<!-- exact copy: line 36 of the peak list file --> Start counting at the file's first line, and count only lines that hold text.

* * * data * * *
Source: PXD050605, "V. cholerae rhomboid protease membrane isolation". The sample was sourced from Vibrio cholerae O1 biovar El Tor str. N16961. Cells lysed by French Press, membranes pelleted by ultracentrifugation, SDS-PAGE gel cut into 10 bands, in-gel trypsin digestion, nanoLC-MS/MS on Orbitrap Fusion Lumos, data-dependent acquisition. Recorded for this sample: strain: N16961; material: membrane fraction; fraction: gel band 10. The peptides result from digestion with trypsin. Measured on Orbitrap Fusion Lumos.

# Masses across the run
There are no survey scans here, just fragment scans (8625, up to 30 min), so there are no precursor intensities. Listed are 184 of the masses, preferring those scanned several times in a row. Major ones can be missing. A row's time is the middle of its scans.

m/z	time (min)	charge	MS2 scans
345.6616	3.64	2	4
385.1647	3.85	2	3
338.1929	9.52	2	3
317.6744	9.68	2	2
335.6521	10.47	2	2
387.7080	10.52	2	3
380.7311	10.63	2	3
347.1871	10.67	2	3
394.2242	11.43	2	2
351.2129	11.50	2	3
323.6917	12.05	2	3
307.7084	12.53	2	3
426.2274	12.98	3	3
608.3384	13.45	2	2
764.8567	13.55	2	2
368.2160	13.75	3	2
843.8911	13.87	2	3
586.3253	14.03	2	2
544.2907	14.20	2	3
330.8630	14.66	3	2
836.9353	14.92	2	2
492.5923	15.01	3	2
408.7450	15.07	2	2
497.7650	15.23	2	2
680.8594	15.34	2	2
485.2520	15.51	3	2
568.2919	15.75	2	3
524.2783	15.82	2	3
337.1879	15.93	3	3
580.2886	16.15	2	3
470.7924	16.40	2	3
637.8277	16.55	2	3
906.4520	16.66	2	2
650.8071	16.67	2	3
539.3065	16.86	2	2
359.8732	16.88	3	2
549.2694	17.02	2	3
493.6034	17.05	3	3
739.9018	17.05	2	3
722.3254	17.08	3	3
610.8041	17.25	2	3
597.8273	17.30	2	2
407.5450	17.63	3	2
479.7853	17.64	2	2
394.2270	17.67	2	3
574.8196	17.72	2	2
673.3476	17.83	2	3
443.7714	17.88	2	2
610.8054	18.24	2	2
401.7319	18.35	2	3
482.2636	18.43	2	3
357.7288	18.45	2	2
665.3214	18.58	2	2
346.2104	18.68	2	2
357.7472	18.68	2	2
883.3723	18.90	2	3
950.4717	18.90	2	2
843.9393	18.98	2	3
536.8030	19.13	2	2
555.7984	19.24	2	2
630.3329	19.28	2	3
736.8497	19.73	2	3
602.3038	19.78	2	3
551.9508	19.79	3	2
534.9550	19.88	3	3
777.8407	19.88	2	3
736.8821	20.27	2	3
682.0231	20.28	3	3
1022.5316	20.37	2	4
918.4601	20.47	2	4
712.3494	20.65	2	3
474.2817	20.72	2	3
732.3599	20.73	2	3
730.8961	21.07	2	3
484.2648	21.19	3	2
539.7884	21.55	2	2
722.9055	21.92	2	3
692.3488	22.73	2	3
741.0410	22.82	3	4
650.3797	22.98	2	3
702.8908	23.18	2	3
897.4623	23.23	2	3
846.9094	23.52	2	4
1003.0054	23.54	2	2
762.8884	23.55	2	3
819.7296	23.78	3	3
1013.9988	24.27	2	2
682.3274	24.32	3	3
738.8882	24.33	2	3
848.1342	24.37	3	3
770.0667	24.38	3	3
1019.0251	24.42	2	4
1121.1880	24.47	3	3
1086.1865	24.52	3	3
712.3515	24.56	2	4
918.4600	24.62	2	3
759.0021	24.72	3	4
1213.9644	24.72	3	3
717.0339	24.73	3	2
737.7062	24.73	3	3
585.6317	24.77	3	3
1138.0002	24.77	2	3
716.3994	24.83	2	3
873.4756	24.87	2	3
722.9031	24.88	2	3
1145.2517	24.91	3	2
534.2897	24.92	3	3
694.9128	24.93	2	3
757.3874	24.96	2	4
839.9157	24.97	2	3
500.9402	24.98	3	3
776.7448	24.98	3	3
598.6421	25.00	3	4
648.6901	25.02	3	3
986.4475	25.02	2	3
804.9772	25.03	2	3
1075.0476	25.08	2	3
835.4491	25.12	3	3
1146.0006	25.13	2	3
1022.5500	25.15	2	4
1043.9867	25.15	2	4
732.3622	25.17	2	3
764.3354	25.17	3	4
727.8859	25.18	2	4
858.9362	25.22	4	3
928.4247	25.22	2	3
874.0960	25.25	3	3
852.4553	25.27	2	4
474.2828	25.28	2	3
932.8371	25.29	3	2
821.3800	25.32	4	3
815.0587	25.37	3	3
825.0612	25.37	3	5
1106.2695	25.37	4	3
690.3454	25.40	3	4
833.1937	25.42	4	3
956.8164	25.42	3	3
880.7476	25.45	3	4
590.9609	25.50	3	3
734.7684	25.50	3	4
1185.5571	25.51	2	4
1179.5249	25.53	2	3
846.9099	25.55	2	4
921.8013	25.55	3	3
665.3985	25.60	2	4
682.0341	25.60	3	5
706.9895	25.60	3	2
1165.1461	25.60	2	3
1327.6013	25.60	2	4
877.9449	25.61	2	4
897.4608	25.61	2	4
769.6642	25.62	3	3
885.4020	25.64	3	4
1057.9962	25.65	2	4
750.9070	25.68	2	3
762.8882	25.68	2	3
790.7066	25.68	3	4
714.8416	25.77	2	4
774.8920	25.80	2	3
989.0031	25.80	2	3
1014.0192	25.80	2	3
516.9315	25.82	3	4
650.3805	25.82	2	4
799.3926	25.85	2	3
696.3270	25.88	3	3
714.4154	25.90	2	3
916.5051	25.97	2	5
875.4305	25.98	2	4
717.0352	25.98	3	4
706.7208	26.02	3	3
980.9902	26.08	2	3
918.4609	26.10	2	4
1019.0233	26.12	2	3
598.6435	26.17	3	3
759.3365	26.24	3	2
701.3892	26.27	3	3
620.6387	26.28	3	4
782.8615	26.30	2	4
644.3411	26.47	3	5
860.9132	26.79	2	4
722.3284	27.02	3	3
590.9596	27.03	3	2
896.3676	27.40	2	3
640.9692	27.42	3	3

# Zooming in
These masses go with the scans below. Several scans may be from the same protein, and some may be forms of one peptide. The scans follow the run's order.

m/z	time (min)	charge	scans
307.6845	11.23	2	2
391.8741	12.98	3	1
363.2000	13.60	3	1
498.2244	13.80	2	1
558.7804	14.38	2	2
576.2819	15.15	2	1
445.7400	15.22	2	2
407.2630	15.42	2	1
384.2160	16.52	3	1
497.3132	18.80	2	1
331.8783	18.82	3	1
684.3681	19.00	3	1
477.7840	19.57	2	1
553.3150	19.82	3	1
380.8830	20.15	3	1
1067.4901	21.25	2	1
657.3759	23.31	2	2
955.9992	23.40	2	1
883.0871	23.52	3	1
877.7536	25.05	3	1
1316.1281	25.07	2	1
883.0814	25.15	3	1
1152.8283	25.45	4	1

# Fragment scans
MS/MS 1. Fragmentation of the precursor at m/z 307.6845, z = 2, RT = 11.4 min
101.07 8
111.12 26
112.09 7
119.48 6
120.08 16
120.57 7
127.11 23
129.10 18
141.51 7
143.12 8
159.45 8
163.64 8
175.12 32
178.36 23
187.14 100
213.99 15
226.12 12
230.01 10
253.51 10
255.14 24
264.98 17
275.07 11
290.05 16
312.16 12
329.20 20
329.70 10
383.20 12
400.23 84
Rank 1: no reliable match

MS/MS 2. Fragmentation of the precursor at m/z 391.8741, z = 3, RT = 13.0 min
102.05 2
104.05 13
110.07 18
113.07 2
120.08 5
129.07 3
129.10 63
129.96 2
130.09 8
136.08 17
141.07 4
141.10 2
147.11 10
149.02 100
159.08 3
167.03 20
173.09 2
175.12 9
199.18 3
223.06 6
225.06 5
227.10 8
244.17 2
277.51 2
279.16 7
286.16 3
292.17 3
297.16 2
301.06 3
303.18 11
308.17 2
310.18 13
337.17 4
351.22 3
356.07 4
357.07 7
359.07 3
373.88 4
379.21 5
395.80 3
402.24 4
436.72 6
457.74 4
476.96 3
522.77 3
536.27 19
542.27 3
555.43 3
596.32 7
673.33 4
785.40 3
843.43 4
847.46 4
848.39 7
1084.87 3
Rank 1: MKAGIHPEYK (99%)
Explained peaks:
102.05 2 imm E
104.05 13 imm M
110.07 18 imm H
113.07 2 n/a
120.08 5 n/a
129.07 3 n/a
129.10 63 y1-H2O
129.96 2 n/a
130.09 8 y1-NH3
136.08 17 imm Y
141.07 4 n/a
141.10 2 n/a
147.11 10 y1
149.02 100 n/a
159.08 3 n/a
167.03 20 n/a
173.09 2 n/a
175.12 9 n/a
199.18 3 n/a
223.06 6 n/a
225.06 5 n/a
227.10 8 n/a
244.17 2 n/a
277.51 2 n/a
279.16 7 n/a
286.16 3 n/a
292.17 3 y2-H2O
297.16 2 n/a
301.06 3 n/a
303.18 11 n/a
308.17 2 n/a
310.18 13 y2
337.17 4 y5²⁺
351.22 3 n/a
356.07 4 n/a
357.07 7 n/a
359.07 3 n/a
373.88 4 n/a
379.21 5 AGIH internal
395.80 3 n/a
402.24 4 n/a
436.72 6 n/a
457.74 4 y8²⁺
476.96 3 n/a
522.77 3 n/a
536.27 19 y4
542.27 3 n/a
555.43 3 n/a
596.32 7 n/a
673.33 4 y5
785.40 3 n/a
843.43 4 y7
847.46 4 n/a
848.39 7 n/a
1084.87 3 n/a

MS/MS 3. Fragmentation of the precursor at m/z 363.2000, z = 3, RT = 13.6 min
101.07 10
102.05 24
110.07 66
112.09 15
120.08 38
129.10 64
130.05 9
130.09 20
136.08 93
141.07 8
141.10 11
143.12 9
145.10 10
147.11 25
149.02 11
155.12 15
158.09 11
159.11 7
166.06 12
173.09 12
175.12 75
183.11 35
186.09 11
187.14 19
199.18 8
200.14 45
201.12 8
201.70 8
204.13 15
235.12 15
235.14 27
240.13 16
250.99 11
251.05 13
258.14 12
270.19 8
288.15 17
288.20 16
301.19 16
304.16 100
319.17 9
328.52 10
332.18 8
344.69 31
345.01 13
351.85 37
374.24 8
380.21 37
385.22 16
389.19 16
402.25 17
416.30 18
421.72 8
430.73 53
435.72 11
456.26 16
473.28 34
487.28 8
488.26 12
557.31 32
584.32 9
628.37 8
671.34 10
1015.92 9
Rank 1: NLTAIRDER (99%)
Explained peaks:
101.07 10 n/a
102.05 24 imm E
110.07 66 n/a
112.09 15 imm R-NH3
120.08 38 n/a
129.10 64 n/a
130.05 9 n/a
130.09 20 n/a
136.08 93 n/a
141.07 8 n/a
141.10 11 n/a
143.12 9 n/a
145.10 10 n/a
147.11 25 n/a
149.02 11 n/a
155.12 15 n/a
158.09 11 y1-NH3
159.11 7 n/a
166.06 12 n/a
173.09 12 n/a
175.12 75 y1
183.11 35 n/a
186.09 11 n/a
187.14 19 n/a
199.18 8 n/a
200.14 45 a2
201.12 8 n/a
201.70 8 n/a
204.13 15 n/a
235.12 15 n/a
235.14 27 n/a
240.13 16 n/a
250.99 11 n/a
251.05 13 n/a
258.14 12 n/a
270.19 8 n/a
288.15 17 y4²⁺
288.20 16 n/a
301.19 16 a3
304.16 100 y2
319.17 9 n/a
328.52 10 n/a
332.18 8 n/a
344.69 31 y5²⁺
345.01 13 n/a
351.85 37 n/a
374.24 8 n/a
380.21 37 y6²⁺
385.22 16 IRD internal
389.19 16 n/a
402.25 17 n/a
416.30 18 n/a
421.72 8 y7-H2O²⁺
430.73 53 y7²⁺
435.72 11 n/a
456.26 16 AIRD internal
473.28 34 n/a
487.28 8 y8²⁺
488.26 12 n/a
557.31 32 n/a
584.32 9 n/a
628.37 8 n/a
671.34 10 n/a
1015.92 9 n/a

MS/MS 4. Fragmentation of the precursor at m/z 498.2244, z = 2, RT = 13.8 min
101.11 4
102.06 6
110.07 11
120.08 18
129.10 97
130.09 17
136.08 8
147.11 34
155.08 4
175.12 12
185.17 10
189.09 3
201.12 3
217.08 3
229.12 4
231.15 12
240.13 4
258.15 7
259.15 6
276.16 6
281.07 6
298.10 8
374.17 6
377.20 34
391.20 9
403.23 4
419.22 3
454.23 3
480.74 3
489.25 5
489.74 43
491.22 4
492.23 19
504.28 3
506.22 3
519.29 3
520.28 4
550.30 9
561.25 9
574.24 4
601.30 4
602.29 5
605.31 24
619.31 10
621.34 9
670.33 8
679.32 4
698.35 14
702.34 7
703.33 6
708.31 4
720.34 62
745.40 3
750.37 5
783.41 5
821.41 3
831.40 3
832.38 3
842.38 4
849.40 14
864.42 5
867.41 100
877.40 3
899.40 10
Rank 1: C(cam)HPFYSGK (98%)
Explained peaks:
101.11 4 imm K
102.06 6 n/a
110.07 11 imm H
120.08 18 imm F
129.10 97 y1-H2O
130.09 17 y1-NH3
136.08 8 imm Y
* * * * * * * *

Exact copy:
637.8277	16.55	2	3